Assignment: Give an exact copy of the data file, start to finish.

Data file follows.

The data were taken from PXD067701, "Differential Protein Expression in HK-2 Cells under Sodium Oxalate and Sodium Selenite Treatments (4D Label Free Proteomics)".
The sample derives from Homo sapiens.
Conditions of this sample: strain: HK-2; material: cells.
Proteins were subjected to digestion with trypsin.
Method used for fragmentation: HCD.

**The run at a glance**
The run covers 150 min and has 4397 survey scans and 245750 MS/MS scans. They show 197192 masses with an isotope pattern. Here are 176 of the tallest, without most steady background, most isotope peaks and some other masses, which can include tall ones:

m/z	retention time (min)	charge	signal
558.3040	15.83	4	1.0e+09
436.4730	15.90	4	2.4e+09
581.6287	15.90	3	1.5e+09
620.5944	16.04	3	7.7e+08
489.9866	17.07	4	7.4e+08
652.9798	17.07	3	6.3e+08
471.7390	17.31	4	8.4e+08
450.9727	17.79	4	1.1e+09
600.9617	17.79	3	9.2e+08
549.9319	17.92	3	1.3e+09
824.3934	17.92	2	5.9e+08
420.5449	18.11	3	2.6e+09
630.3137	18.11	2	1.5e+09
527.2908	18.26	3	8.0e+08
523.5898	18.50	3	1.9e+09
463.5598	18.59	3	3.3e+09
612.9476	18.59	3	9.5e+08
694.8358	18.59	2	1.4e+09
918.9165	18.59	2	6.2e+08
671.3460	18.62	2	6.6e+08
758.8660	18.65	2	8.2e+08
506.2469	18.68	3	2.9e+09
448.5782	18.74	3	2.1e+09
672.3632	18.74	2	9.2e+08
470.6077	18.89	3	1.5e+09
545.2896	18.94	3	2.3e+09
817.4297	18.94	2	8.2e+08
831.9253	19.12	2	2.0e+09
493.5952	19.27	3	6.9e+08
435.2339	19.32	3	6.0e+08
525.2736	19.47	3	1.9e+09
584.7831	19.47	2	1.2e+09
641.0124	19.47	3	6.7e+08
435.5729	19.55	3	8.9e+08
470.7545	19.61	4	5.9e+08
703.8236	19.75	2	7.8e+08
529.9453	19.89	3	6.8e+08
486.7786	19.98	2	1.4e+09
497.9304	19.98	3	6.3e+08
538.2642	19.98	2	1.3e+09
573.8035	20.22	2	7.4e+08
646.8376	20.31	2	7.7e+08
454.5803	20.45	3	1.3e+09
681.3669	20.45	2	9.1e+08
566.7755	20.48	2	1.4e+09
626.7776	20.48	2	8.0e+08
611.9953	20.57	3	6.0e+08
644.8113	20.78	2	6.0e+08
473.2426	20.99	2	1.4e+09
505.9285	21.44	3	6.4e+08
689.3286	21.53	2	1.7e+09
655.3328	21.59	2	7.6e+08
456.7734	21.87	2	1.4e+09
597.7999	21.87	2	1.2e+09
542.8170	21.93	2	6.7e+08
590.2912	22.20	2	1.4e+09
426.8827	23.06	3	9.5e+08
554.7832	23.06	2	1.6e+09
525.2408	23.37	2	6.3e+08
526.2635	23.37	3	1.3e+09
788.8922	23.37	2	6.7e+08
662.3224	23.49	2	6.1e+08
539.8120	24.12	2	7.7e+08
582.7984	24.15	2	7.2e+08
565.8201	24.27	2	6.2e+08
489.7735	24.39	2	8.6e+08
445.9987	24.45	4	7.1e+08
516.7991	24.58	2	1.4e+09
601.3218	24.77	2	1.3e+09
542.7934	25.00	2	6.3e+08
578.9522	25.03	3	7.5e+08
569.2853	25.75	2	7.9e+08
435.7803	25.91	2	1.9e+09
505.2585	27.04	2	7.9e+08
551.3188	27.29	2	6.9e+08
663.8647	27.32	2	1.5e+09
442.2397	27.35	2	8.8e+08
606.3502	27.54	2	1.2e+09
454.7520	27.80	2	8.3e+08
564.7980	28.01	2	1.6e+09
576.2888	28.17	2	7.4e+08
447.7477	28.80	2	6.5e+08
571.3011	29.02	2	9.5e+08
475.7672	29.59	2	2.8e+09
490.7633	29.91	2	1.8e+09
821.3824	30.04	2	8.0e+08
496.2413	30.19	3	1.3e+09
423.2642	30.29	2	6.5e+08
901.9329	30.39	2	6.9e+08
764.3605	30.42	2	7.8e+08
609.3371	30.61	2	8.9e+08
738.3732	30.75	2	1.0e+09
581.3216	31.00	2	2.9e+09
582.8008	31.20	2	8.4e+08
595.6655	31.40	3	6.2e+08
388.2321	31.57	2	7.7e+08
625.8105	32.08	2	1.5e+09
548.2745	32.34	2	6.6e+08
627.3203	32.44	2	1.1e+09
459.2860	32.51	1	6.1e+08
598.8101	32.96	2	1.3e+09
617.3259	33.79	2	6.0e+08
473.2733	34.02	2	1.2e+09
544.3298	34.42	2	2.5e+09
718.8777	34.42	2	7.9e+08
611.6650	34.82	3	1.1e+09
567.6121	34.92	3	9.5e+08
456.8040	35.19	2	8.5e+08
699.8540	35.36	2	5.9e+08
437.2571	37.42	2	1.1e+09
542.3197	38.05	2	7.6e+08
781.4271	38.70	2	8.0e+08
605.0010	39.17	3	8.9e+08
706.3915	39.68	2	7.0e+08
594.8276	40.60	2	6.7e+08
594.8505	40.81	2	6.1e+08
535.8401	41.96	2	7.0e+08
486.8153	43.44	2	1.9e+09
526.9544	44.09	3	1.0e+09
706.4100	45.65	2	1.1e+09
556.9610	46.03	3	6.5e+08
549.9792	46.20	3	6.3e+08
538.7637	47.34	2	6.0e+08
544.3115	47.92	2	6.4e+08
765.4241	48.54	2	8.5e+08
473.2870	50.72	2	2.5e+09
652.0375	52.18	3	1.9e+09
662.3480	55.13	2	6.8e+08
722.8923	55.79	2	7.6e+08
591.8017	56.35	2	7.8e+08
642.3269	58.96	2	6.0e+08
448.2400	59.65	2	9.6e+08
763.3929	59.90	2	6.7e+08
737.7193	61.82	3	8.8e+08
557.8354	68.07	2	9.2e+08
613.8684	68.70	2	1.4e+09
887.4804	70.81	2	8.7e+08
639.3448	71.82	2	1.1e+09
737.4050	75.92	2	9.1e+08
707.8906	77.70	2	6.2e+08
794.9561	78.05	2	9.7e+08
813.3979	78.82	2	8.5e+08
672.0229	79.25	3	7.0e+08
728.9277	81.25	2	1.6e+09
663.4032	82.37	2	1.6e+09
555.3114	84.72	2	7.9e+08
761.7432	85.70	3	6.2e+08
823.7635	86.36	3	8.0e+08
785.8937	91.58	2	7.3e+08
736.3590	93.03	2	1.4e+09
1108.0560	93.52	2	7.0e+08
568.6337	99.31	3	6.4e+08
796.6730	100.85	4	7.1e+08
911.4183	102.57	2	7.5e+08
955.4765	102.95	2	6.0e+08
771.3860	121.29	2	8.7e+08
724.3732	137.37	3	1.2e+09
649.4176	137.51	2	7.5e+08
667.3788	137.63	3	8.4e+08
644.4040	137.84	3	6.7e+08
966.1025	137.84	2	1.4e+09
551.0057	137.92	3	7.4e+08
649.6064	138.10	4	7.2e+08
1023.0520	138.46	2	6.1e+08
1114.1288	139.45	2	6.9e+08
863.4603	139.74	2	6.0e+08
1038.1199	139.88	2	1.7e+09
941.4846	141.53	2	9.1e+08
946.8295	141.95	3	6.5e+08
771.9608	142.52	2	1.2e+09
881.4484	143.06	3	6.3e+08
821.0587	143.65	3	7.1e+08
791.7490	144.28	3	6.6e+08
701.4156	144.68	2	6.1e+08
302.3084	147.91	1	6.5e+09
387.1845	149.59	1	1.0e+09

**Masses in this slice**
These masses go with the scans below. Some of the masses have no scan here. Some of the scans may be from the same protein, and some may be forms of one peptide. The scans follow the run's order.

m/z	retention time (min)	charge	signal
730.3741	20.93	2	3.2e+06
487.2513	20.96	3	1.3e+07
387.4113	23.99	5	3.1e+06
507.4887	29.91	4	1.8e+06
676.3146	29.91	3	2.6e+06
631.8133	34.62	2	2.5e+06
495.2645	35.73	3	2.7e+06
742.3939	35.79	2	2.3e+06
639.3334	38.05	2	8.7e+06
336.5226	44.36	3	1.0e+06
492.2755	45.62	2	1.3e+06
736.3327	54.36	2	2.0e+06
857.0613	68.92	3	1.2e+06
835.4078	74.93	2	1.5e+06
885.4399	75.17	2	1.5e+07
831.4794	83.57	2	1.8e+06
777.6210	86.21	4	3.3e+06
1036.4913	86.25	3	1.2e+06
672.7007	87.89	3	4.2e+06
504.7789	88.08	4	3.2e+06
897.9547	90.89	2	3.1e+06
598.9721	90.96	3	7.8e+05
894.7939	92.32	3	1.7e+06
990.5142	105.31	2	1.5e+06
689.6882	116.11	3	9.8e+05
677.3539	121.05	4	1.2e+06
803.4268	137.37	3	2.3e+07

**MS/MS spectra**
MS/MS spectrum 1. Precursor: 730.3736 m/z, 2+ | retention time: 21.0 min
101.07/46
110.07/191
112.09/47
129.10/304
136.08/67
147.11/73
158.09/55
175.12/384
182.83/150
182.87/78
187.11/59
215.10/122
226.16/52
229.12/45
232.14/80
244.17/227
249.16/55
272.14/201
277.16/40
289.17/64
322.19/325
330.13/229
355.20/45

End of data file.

The data were taken from PXD067701, "Differential Protein Expression in HK-2 Cells under Sodium Oxalate and Sodium Selenite Treatments (4D Label Free Proteomics)".
The sample derives from Homo sapiens.
Conditions of this sample: strain: HK-2; material: cells.
Proteins were subjected to digestion with trypsin.
Method used for fragmentation: HCD.

**The run at a glance**
The run covers 150 min and has 4397 survey scans and 245750 MS/MS scans. They show 197192 masses with an isotope pattern. Here are 176 of the tallest, without most steady background, most isotope peaks and some other masses, which can include tall ones:

m/z	retention time (min)	charge	signal
558.3040	15.83	4	1.0e+09
436.4730	15.90	4	2.4e+09
581.6287	15.90	3	1.5e+09
620.5944	16.04	3	7.7e+08
489.9866	17.07	4	7.4e+08
652.9798	17.07	3	6.3e+08
471.7390	17.31	4	8.4e+08
450.9727	17.79	4	1.1e+09
600.9617	17.79	3	9.2e+08
549.9319	17.92	3	1.3e+09
824.3934	17.92	2	5.9e+08
420.5449	18.11	3	2.6e+09
630.3137	18.11	2	1.5e+09
527.2908	18.26	3	8.0e+08
523.5898	18.50	3	1.9e+09
463.5598	18.59	3	3.3e+09
612.9476	18.59	3	9.5e+08
694.8358	18.59	2	1.4e+09
918.9165	18.59	2	6.2e+08
671.3460	18.62	2	6.6e+08
758.8660	18.65	2	8.2e+08
506.2469	18.68	3	2.9e+09
448.5782	18.74	3	2.1e+09
672.3632	18.74	2	9.2e+08
470.6077	18.89	3	1.5e+09
545.2896	18.94	3	2.3e+09
817.4297	18.94	2	8.2e+08
831.9253	19.12	2	2.0e+09
493.5952	19.27	3	6.9e+08
435.2339	19.32	3	6.0e+08
525.2736	19.47	3	1.9e+09
584.7831	19.47	2	1.2e+09
641.0124	19.47	3	6.7e+08
435.5729	19.55	3	8.9e+08
470.7545	19.61	4	5.9e+08
703.8236	19.75	2	7.8e+08
529.9453	19.89	3	6.8e+08
486.7786	19.98	2	1.4e+09
497.9304	19.98	3	6.3e+08
538.2642	19.98	2	1.3e+09
573.8035	20.22	2	7.4e+08
646.8376	20.31	2	7.7e+08
454.5803	20.45	3	1.3e+09
681.3669	20.45	2	9.1e+08
566.7755	20.48	2	1.4e+09
626.7776	20.48	2	8.0e+08
611.9953	20.57	3	6.0e+08
644.8113	20.78	2	6.0e+08
473.2426	20.99	2	1.4e+09
505.9285	21.44	3	6.4e+08
689.3286	21.53	2	1.7e+09
655.3328	21.59	2	7.6e+08
456.7734	21.87	2	1.4e+09
597.7999	21.87	2	1.2e+09
542.8170	21.93	2	6.7e+08
590.2912	22.20	2	1.4e+09
426.8827	23.06	3	9.5e+08
554.7832	23.06	2	1.6e+09
525.2408	23.37	2	6.3e+08
526.2635	23.37	3	1.3e+09
788.8922	23.37	2	6.7e+08
662.3224	23.49	2	6.1e+08
539.8120	24.12	2	7.7e+08
582.7984	24.15	2	7.2e+08
565.8201	24.27	2	6.2e+08
489.7735	24.39	2	8.6e+08
445.9987	24.45	4	7.1e+08
516.7991	24.58	2	1.4e+09
601.3218	24.77	2	1.3e+09
542.7934	25.00	2	6.3e+08
578.9522	25.03	3	7.5e+08
569.2853	25.75	2	7.9e+08
435.7803	25.91	2	1.9e+09
505.2585	27.04	2	7.9e+08
551.3188	27.29	2	6.9e+08
663.8647	27.32	2	1.5e+09
442.2397	27.35	2	8.8e+08
606.3502	27.54	2	1.2e+09
454.7520	27.80	2	8.3e+08
564.7980	28.01	2	1.6e+09
576.2888	28.17	2	7.4e+08
447.7477	28.80	2	6.5e+08
571.3011	29.02	2	9.5e+08
475.7672	29.59	2	2.8e+09
490.7633	29.91	2	1.8e+09
821.3824	30.04	2	8.0e+08
496.2413	30.19	3	1.3e+09
423.2642	30.29	2	6.5e+08
901.9329	30.39	2	6.9e+08
764.3605	30.42	2	7.8e+08
609.3371	30.61	2	8.9e+08
738.3732	30.75	2	1.0e+09
581.3216	31.00	2	2.9e+09
582.8008	31.20	2	8.4e+08
595.6655	31.40	3	6.2e+08
388.2321	31.57	2	7.7e+08
625.8105	32.08	2	1.5e+09
548.2745	32.34	2	6.6e+08
627.3203	32.44	2	1.1e+09
459.2860	32.51	1	6.1e+08
598.8101	32.96	2	1.3e+09
617.3259	33.79	2	6.0e+08
473.2733	34.02	2	1.2e+09
544.3298	34.42	2	2.5e+09
718.8777	34.42	2	7.9e+08
611.6650	34.82	3	1.1e+09
567.6121	34.92	3	9.5e+08
456.8040	35.19	2	8.5e+08
699.8540	35.36	2	5.9e+08
437.2571	37.42	2	1.1e+09
542.3197	38.05	2	7.6e+08
781.4271	38.70	2	8.0e+08
605.0010	39.17	3	8.9e+08
706.3915	39.68	2	7.0e+08
594.8276	40.60	2	6.7e+08
594.8505	40.81	2	6.1e+08
535.8401	41.96	2	7.0e+08
486.8153	43.44	2	1.9e+09
526.9544	44.09	3	1.0e+09
706.4100	45.65	2	1.1e+09
556.9610	46.03	3	6.5e+08
549.9792	46.20	3	6.3e+08
538.7637	47.34	2	6.0e+08
544.3115	47.92	2	6.4e+08
765.4241	48.54	2	8.5e+08
473.2870	50.72	2	2.5e+09
652.0375	52.18	3	1.9e+09
662.3480	55.13	2	6.8e+08
722.8923	55.79	2	7.6e+08
591.8017	56.35	2	7.8e+08
642.3269	58.96	2	6.0e+08
448.2400	59.65	2	9.6e+08
763.3929	59.90	2	6.7e+08
737.7193	61.82	3	8.8e+08
557.8354	68.07	2	9.2e+08
613.8684	68.70	2	1.4e+09
887.4804	70.81	2	8.7e+08
639.3448	71.82	2	1.1e+09
737.4050	75.92	2	9.1e+08
707.8906	77.70	2	6.2e+08
794.9561	78.05	2	9.7e+08
813.3979	78.82	2	8.5e+08
672.0229	79.25	3	7.0e+08
728.9277	81.25	2	1.6e+09
663.4032	82.37	2	1.6e+09
555.3114	84.72	2	7.9e+08
761.7432	85.70	3	6.2e+08
823.7635	86.36	3	8.0e+08
785.8937	91.58	2	7.3e+08
736.3590	93.03	2	1.4e+09
1108.0560	93.52	2	7.0e+08
568.6337	99.31	3	6.4e+08
796.6730	100.85	4	7.1e+08
911.4183	102.57	2	7.5e+08
955.4765	102.95	2	6.0e+08
771.3860	121.29	2	8.7e+08
724.3732	137.37	3	1.2e+09
649.4176	137.51	2	7.5e+08
667.3788	137.63	3	8.4e+08
644.4040	137.84	3	6.7e+08
966.1025	137.84	2	1.4e+09
551.0057	137.92	3	7.4e+08
649.6064	138.10	4	7.2e+08
1023.0520	138.46	2	6.1e+08
1114.1288	139.45	2	6.9e+08
863.4603	139.74	2	6.0e+08
1038.1199	139.88	2	1.7e+09
941.4846	141.53	2	9.1e+08
946.8295	141.95	3	6.5e+08
771.9608	142.52	2	1.2e+09
881.4484	143.06	3	6.3e+08
821.0587	143.65	3	7.1e+08
791.7490	144.28	3	6.6e+08
701.4156	144.68	2	6.1e+08
302.3084	147.91	1	6.5e+09
387.1845	149.59	1	1.0e+09

**Masses in this slice**
These masses go with the scans below. Some of the masses have no scan here. Some of the scans may be from the same protein, and some may be forms of one peptide. The scans follow the run's order.

m/z	retention time (min)	charge	signal
730.3741	20.93	2	3.2e+06
487.2513	20.96	3	1.3e+07
387.4113	23.99	5	3.1e+06
507.4887	29.91	4	1.8e+06
676.3146	29.91	3	2.6e+06
631.8133	34.62	2	2.5e+06
495.2645	35.73	3	2.7e+06
742.3939	35.79	2	2.3e+06
639.3334	38.05	2	8.7e+06
336.5226	44.36	3	1.0e+06
492.2755	45.62	2	1.3e+06
736.3327	54.36	2	2.0e+06
857.0613	68.92	3	1.2e+06
835.4078	74.93	2	1.5e+06
885.4399	75.17	2	1.5e+07
831.4794	83.57	2	1.8e+06
777.6210	86.21	4	3.3e+06
1036.4913	86.25	3	1.2e+06
672.7007	87.89	3	4.2e+06
504.7789	88.08	4	3.2e+06
897.9547	90.89	2	3.1e+06
598.9721	90.96	3	7.8e+05
894.7939	92.32	3	1.7e+06
990.5142	105.31	2	1.5e+06
689.6882	116.11	3	9.8e+05
677.3539	121.05	4	1.2e+06
803.4268	137.37	3	2.3e+07

**MS/MS spectra**
MS/MS spectrum 1. Precursor: 730.3736 m/z, 2+ | retention time: 21.0 min
101.07/46
110.07/191
112.09/47
129.10/304
136.08/67
147.11/73
158.09/55
175.12/384
182.83/150
182.87/78
187.11/59
215.10/122
226.16/52
229.12/45
232.14/80
244.17/227
249.16/55
272.14/201
277.16/40
289.17/64
322.19/325
330.13/229
355.20/45